Instead they talked like two friends that were actually playing catch-up on the last few years. Flora talked about her brief engagement. She had loved Mike, but they were totally different people who just thought that this was the next thing that people did, and it fell apart the minute they realized that. Ben talked about his startup’s unexpected success, and how he never expected to get along with Jordan, let alone found a company with him. April 19th was getting easier for her. After she and Mike broke up, she had spent the following three April 19ths with an old family friend who took her to her father’s grave and then promptly to the movies, just as she’d always done. The only problem, she complained, was that Uncle Jeff, who wasn’t really her uncle, talked a bit too much for her taste, both at the cemetery and the theater. Ben told her about his last relationship, a short tryst with a woman twelve years older than him. After she’d made fun of him, his only comment was “been there, done that.”

She ate her hashbrowns, letting the familiar taste of starch and butter mix with the sickly sweet smell of Ben’s waffle. He had put an absurd amount of syrup on it. She watched him poke at the remnants of the waffle with his fork and realized he’d finished eating before her. He seemed reluctant to look up, and she thought about the grudge she’d been holding for so long. It had been so nice to let go of it last night. The more they talked, the more her anger towards him felt like a burden, something that she was doing because she’d always done it, like buying the same pair of shoes over and over. The difference was, of course, that buying the same pair of shoes wasn’t hurting anyone. Her grudge was not as harmless.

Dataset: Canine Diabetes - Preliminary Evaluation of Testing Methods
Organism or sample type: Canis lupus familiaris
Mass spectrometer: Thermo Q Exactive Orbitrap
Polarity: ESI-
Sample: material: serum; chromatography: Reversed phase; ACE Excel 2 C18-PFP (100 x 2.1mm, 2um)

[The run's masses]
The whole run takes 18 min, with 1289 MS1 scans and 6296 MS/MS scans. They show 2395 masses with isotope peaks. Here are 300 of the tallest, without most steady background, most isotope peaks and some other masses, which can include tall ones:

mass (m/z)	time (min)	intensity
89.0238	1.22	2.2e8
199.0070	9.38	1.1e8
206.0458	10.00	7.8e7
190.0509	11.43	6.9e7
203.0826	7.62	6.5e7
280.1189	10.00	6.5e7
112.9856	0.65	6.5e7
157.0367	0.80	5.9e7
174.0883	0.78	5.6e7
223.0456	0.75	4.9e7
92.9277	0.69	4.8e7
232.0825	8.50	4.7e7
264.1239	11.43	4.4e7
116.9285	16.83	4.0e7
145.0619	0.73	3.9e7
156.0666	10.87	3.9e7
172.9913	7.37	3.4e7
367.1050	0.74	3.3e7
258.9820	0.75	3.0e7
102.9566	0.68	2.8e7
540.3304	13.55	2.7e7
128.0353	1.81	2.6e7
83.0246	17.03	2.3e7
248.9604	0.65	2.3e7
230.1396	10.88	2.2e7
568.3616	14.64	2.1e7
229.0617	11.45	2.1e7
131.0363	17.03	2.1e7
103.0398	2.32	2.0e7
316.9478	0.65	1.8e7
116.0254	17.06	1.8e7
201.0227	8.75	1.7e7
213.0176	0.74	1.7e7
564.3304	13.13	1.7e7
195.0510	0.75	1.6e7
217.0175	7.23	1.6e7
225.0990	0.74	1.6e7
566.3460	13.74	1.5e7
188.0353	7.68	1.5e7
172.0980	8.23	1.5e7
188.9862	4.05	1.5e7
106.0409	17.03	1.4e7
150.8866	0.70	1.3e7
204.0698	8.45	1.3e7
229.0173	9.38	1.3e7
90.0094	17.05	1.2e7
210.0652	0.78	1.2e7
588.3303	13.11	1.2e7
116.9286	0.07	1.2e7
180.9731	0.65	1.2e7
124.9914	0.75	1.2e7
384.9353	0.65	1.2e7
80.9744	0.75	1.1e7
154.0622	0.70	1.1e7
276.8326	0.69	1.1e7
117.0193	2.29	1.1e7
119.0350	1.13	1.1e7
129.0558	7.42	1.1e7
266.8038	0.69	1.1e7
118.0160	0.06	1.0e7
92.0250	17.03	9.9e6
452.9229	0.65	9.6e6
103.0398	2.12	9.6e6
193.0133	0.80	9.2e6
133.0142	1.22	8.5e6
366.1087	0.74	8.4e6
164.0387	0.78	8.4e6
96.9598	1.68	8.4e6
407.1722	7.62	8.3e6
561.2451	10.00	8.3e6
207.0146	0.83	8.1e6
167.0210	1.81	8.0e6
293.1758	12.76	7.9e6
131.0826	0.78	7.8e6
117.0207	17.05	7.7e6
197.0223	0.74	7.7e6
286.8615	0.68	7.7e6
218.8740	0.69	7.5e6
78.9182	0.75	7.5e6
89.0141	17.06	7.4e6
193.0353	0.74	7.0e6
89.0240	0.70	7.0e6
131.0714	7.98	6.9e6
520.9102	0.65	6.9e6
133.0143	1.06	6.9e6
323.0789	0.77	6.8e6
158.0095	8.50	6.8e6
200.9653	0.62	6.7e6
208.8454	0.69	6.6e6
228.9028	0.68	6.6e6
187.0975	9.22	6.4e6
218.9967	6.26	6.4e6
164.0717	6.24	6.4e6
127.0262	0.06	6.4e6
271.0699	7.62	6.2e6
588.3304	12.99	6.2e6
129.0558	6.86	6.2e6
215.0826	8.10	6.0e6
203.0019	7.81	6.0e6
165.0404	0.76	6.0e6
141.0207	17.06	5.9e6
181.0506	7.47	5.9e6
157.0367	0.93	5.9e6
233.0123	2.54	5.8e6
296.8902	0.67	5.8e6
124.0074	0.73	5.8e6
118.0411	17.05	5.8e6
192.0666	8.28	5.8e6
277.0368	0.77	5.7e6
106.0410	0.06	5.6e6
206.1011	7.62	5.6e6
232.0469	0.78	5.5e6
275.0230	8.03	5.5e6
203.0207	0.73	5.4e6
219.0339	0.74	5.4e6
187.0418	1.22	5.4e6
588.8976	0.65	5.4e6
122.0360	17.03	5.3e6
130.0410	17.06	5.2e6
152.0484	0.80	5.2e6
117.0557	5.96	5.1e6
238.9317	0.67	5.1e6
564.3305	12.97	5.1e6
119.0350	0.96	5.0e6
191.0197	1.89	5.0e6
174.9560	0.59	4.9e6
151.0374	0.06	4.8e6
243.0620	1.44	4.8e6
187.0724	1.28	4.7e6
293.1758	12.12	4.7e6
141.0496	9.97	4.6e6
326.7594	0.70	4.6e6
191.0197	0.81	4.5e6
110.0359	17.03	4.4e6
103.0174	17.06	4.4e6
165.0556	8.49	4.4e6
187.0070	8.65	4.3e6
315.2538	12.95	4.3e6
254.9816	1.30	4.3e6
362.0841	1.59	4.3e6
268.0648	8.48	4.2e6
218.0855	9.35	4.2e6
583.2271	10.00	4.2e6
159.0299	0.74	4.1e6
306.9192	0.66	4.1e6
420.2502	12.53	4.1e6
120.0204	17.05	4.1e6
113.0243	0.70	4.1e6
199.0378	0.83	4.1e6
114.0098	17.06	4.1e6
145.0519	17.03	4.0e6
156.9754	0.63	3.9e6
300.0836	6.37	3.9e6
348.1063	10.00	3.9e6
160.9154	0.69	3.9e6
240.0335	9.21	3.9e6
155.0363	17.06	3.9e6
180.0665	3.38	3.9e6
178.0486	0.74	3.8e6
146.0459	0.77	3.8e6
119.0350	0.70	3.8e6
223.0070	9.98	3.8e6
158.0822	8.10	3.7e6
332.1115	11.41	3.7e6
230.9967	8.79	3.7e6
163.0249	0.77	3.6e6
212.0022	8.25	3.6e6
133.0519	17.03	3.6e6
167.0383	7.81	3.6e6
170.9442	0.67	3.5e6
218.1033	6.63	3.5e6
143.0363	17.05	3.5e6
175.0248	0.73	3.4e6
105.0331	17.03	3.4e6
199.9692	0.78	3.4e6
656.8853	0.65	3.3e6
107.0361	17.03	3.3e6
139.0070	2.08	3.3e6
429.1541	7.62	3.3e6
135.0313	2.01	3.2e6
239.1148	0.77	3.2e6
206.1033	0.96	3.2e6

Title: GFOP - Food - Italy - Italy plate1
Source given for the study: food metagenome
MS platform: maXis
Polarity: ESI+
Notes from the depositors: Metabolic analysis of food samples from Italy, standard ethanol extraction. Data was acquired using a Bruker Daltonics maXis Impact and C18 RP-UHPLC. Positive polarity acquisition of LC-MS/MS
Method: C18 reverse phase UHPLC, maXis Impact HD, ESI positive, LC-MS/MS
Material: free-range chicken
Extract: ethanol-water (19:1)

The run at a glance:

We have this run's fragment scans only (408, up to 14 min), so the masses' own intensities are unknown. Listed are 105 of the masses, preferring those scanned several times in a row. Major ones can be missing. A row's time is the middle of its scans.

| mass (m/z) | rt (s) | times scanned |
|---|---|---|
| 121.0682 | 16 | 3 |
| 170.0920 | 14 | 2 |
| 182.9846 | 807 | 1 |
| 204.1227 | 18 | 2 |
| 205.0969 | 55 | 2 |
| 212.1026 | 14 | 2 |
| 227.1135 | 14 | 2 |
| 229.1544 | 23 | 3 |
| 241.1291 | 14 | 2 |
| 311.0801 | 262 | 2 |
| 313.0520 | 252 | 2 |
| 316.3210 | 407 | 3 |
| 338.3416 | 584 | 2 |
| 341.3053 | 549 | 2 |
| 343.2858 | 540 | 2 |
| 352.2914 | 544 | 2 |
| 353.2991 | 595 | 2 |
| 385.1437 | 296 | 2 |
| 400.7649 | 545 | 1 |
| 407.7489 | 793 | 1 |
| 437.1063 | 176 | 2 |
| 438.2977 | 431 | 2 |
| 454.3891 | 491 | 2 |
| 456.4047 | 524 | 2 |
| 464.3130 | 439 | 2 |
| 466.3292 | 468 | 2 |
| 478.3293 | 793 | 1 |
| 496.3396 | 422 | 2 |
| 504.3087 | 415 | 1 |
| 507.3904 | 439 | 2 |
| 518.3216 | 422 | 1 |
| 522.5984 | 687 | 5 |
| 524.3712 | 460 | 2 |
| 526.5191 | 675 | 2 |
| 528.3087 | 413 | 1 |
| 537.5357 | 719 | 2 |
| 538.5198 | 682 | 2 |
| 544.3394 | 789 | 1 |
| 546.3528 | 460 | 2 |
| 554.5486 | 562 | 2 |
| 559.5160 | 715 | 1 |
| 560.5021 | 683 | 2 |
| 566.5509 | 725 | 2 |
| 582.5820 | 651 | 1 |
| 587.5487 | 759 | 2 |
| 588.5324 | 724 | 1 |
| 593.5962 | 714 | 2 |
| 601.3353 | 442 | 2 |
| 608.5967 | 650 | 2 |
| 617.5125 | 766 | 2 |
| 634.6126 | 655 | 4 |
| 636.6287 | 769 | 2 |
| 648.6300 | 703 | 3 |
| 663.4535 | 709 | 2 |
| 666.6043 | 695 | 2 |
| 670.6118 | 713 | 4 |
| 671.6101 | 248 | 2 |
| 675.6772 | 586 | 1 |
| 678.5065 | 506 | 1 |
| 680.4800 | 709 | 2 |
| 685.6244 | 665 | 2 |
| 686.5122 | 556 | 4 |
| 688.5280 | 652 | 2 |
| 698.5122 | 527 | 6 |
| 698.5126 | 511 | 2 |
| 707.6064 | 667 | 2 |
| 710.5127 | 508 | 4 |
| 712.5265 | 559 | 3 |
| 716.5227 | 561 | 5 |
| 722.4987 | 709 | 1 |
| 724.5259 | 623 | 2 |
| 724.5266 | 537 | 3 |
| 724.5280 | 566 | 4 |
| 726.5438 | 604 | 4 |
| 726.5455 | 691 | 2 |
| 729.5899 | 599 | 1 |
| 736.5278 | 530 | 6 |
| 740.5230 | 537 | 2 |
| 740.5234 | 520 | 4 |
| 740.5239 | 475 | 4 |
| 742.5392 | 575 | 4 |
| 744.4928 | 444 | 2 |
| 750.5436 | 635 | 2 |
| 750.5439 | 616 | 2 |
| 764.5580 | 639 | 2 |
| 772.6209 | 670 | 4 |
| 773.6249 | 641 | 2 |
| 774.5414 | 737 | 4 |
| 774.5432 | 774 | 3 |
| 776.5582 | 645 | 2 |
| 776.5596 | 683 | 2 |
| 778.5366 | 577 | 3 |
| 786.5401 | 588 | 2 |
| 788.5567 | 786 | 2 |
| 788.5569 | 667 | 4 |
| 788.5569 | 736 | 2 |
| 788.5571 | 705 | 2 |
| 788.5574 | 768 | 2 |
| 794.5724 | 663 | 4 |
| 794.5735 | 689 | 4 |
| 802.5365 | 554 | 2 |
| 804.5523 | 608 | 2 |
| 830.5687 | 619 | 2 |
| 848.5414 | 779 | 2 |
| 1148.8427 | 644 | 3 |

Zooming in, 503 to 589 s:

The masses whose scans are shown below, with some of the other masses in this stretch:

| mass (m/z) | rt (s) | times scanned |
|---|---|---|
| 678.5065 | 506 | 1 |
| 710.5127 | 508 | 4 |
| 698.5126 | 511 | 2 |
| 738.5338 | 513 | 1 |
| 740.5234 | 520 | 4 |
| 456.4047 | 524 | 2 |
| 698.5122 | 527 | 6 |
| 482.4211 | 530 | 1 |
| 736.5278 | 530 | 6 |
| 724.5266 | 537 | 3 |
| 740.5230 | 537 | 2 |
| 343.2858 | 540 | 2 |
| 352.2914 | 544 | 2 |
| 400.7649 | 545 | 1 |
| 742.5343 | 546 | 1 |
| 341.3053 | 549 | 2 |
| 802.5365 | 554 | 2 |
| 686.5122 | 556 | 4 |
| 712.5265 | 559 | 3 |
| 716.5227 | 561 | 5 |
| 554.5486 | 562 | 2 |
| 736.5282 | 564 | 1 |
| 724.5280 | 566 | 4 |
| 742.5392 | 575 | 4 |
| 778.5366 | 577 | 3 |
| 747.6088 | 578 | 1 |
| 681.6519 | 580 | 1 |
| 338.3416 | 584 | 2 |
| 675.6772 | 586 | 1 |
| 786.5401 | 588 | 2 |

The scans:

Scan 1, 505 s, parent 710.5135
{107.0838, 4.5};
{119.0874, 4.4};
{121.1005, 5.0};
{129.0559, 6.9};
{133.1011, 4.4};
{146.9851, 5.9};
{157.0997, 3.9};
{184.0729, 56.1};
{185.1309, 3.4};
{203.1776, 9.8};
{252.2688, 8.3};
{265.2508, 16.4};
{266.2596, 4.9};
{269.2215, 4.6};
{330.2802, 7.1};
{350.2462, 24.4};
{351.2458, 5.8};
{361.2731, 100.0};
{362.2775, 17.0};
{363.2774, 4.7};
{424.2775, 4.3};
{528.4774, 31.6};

She poked her fork at her hashbrowns and considered saying something. She wanted to forgive him. She could admit that much, but that wasn’t enough. She was pretty sure she knew what he wanted, but she wasn’t sure enough about that to make a definitive statement. Instead, she poked her fork at her hashbrowns and made some remark about Ben eating too fast for her to catch up.

He picked up the bill before she even noticed, and they left the restaurant, though Flora pretended she had left something at the table and left a much larger tip than the already 18% that Ben had given. After a small argument, Flora agreed to drive to Target, just because “your hippie car probably needs to stay on the charger a little longer.”